{{FaceForm[<<1>>],Polygon[<<1>>]},{FaceForm[<<1>>],Polygon[<<1>>]},<<7>>,{FaceForm[<<1>>],Polygon[<<1>>]},<<359>>}
*)

logo = Graphics[{polysNew}, Background -> Black, PlotRangePadding -> 0]

logo_1

Looks much better now, isn't it?

However, I am still not satisfied. Bearing in mind the file size restriction, maybe I can experiment with some geometric transformations?

logo = Block[{
            polysNew,
            λTransFunc = Function[x, (1 - Cos[π/2 x]^3)/2]
            },
        polysNew = MapThread[Function[{p, c, λ},
                    {
                        FaceForm[ColorData["StarryNightColors"][2 λ]]
                        , MapAt[(1 - λ) # + λ c &, {1, ;;}]@p}
                    ]
                , {polys, centers, λs // λTransFunc}
                , 1];
        Graphics[{polysNew}, Background -> Black, PlotRangePadding -> 0]
        ]

logo_2

Not bad, except that the central pieces are now waaay too dark. Let's add some bright edges for them.

logo = Block[{
            polysNew,
            λTransFunc = Function[x, (1 - Cos[π/2 x]^3)/2]
            },
        polysNew = MapThread[Function[{p, c, λ},
                    {
                        If[λ > .3, {}, 
                            EdgeForm@{GrayLevel[1 - λ^.5], AbsoluteThickness[0]}
                        ]
                        , FaceForm[ColorData["StarryNightColors"][2 λ]]
                        , MapAt[(1 - λ) # + λ c &, {1, ;;}]@p}
                    ]
                , {polys, centers, λs // λTransFunc}
                , 1];
        Graphics[{polysNew}, Background -> Black, PlotRangePadding -> 0]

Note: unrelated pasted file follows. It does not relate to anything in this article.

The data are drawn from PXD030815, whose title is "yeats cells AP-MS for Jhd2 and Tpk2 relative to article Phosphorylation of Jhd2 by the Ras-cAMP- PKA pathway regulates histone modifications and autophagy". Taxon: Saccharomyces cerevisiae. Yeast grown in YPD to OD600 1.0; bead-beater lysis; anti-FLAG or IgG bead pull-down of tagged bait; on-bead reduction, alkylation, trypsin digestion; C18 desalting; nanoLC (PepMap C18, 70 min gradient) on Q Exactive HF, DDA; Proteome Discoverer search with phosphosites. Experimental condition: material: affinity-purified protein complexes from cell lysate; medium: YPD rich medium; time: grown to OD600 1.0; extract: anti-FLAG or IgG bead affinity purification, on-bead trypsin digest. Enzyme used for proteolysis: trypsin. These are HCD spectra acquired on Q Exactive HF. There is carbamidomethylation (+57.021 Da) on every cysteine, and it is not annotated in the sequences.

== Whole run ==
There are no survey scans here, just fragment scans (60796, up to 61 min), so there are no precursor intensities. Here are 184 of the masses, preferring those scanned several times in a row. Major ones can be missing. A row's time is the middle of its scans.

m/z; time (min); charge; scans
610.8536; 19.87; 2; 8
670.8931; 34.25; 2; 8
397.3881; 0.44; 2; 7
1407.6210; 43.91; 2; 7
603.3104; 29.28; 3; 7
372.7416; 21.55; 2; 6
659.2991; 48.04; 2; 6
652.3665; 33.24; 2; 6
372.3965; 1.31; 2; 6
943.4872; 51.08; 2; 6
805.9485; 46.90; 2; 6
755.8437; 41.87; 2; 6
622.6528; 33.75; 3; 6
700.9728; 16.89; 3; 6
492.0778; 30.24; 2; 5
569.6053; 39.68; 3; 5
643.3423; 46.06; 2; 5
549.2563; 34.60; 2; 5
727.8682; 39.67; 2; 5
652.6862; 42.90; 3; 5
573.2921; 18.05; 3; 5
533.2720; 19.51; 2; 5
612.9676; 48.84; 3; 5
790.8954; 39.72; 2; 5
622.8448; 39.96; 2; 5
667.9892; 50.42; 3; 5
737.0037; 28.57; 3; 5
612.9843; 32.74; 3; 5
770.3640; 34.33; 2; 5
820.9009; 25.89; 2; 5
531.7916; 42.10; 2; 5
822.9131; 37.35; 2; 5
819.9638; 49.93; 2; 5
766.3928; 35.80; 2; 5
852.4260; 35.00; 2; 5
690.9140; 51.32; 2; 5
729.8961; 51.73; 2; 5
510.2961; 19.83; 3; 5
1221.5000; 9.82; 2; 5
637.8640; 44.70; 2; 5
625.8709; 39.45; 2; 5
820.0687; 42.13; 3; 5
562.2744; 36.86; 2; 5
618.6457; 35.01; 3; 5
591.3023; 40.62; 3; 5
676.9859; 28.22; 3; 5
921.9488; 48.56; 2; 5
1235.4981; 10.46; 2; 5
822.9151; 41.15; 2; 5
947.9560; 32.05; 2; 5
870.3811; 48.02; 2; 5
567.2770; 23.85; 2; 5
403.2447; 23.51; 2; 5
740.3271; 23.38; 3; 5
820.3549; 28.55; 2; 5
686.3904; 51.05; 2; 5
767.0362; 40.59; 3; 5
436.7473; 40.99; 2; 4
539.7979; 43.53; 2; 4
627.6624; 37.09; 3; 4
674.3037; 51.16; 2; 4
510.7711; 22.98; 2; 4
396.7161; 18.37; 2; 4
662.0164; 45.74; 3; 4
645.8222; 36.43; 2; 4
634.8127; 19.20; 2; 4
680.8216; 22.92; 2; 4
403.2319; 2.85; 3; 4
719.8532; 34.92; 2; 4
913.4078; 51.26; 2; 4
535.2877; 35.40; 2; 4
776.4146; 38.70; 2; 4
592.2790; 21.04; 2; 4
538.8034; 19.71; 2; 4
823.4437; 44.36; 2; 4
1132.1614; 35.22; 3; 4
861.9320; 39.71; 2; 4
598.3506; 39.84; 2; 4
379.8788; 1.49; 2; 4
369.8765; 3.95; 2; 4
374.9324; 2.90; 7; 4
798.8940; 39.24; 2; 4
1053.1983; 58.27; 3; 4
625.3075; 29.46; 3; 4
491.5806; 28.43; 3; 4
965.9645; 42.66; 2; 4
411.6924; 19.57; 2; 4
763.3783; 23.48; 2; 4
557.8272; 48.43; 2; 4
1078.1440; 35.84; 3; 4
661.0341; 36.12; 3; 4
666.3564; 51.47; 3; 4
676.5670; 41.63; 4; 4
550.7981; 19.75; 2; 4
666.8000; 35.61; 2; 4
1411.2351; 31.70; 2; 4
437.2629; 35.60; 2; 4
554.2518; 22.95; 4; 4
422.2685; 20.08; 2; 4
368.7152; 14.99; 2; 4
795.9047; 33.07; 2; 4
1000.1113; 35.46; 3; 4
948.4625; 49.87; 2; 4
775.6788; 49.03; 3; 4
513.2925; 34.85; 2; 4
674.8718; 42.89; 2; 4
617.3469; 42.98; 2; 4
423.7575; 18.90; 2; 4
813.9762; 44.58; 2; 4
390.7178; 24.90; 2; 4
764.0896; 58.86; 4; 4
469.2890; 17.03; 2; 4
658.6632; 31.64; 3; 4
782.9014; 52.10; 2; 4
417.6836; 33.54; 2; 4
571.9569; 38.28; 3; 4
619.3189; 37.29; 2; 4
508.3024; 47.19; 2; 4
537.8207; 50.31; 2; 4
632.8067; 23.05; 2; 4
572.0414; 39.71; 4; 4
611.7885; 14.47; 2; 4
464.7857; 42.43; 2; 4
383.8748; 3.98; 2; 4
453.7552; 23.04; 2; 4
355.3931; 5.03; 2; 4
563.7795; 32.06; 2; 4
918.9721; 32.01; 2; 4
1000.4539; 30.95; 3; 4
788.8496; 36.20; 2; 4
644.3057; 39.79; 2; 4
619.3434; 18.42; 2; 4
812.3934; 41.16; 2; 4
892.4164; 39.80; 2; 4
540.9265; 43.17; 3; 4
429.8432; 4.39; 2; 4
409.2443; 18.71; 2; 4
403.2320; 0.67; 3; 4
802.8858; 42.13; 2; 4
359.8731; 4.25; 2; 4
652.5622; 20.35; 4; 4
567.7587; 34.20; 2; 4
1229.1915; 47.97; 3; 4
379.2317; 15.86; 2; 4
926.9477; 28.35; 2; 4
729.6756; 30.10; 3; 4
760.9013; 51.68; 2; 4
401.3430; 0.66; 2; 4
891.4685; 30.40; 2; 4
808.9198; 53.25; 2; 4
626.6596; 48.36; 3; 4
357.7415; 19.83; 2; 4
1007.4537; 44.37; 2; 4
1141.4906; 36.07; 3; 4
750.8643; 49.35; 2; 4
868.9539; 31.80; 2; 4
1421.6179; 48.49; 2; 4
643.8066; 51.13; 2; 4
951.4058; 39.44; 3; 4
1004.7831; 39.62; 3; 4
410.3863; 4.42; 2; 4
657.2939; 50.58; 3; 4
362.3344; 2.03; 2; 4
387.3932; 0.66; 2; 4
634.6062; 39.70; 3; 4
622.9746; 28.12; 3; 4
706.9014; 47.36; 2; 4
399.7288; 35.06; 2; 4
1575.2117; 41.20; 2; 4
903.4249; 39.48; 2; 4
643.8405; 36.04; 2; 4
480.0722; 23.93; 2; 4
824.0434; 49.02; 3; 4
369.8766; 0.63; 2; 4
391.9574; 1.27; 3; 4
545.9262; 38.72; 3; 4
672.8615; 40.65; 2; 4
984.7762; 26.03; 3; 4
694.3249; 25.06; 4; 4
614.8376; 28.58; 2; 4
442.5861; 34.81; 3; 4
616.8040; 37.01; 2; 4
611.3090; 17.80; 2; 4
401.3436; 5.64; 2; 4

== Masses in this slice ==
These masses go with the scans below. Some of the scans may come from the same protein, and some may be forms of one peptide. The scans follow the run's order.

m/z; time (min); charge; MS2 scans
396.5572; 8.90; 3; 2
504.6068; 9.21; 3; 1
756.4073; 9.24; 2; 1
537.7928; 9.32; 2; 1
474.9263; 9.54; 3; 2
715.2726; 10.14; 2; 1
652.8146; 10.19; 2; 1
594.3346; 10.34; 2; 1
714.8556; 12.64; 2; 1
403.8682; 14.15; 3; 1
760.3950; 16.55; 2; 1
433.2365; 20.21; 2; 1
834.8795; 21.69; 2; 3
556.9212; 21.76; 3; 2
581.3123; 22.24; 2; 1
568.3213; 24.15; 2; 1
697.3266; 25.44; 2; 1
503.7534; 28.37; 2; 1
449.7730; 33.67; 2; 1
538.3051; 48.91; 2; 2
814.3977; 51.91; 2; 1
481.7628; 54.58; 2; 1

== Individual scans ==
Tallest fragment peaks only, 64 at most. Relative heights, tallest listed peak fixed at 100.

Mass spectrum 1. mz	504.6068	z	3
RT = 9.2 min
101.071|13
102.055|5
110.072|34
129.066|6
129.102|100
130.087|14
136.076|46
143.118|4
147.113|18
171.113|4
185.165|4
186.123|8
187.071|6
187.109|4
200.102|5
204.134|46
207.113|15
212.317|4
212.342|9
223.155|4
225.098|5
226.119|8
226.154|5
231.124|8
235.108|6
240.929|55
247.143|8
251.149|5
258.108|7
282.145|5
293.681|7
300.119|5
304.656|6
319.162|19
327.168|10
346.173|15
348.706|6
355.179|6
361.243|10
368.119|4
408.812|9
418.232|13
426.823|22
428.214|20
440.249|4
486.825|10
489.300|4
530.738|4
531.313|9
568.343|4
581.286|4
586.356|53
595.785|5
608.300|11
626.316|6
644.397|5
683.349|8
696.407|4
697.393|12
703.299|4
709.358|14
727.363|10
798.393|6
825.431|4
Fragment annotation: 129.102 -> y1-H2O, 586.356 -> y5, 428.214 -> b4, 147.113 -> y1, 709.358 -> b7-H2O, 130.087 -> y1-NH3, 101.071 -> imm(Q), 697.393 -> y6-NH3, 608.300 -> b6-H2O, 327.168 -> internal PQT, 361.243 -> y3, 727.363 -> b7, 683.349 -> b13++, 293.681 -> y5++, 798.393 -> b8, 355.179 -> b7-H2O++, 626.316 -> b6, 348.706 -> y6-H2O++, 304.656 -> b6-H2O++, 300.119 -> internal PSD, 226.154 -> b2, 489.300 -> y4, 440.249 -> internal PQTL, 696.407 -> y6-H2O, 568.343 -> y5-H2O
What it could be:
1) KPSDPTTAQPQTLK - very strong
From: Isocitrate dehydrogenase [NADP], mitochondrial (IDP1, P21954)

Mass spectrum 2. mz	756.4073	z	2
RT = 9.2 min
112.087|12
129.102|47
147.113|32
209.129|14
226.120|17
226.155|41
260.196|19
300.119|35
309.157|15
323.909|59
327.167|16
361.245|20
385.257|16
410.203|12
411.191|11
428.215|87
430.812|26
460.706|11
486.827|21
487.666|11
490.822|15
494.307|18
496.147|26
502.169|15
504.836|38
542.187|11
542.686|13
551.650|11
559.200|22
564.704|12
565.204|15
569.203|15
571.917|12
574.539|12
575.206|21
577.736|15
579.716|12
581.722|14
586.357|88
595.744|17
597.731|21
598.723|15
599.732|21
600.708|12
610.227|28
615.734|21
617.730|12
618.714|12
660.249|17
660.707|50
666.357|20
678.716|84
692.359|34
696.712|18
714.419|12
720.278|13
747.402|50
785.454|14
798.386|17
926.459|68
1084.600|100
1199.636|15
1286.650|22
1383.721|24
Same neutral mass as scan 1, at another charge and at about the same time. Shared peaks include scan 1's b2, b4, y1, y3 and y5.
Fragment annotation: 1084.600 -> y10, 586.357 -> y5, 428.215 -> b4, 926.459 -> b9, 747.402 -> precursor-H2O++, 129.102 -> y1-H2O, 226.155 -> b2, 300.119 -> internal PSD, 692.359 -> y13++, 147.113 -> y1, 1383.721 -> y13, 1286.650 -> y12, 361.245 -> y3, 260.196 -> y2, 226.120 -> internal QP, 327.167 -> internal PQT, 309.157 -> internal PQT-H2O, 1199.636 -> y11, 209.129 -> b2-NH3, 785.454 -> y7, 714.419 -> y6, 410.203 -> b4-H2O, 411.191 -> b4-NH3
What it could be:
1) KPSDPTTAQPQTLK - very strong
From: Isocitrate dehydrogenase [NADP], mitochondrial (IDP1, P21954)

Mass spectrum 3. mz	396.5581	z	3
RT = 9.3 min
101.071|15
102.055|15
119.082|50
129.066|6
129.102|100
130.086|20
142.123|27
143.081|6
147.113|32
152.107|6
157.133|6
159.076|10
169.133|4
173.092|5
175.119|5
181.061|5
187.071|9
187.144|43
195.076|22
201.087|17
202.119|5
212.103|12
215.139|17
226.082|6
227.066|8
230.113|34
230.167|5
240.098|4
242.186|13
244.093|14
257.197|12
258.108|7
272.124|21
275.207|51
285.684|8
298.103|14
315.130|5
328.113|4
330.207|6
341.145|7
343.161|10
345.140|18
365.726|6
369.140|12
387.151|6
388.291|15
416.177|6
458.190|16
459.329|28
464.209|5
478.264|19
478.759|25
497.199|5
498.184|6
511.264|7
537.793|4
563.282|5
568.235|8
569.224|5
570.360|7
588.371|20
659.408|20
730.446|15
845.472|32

]

logo_3

The warming yellow has been restricted to the light bulb, leaving me pure deep blue glossy letters. I think I'm good to go :D

To fit the constraint of the utility tool, the final work is to rasterize the image and export it to GIF.

logoImg = logo //
        RightComposition[
            Image[#, ImageSize -> 1000] &
            , ImagePad[#, 50, Black] &
            , ImageResize[#, 768 + 45] &
            , ImageCrop
        ];

logoFile = Export[
             FileNameJoin[{NotebookDirectory[], "logoImg.gif"}]
             , logoImg
             , "GIF"
           ];

Unfortunately, despite my very carefully tuning, the resulting GIF still exceeded the file size limitation of 30KiB.

FileSize[logoFile] // UnitConvert[#, "Kibibytes"] &

48.8789KiB

I searched around and came to a commandline tool called Gifsicle. The following command (run in OS' console) finally did the trick. Hurray!

gifsicle -k 50 -O3 --no-extensions --no-comments < logoImg.gif > LOGO2.gif

Now check the perfect file size,

FileSize[FileNameJoin[{NotebookDirectory[], "LOGO2.gif"}]] // 
    UnitConvert[#, "Kibibytes"] &

29.7598KiB

The rest is refreshingly straight forward. I dropped my LOGO2.GIF in the utility's own directory and executed the firmware update utility. It automatically picked up the logo image and proceeded to modify my firmware. One reboot later, I was rewarded by my very own boot logo!

t440s boot image

Easter eggs:

Can you guess what happened when I remembered my another old ThinkPad the next day?

other boot image

(The color scheme used here was "CoffeeTones".)

At last, the family photo of my electric friends :)

family photo


Thanks for watching and ... ...

Stay tuned! Next post we will share our experiment on making cool booting animation with Mathematica for Android phones! :)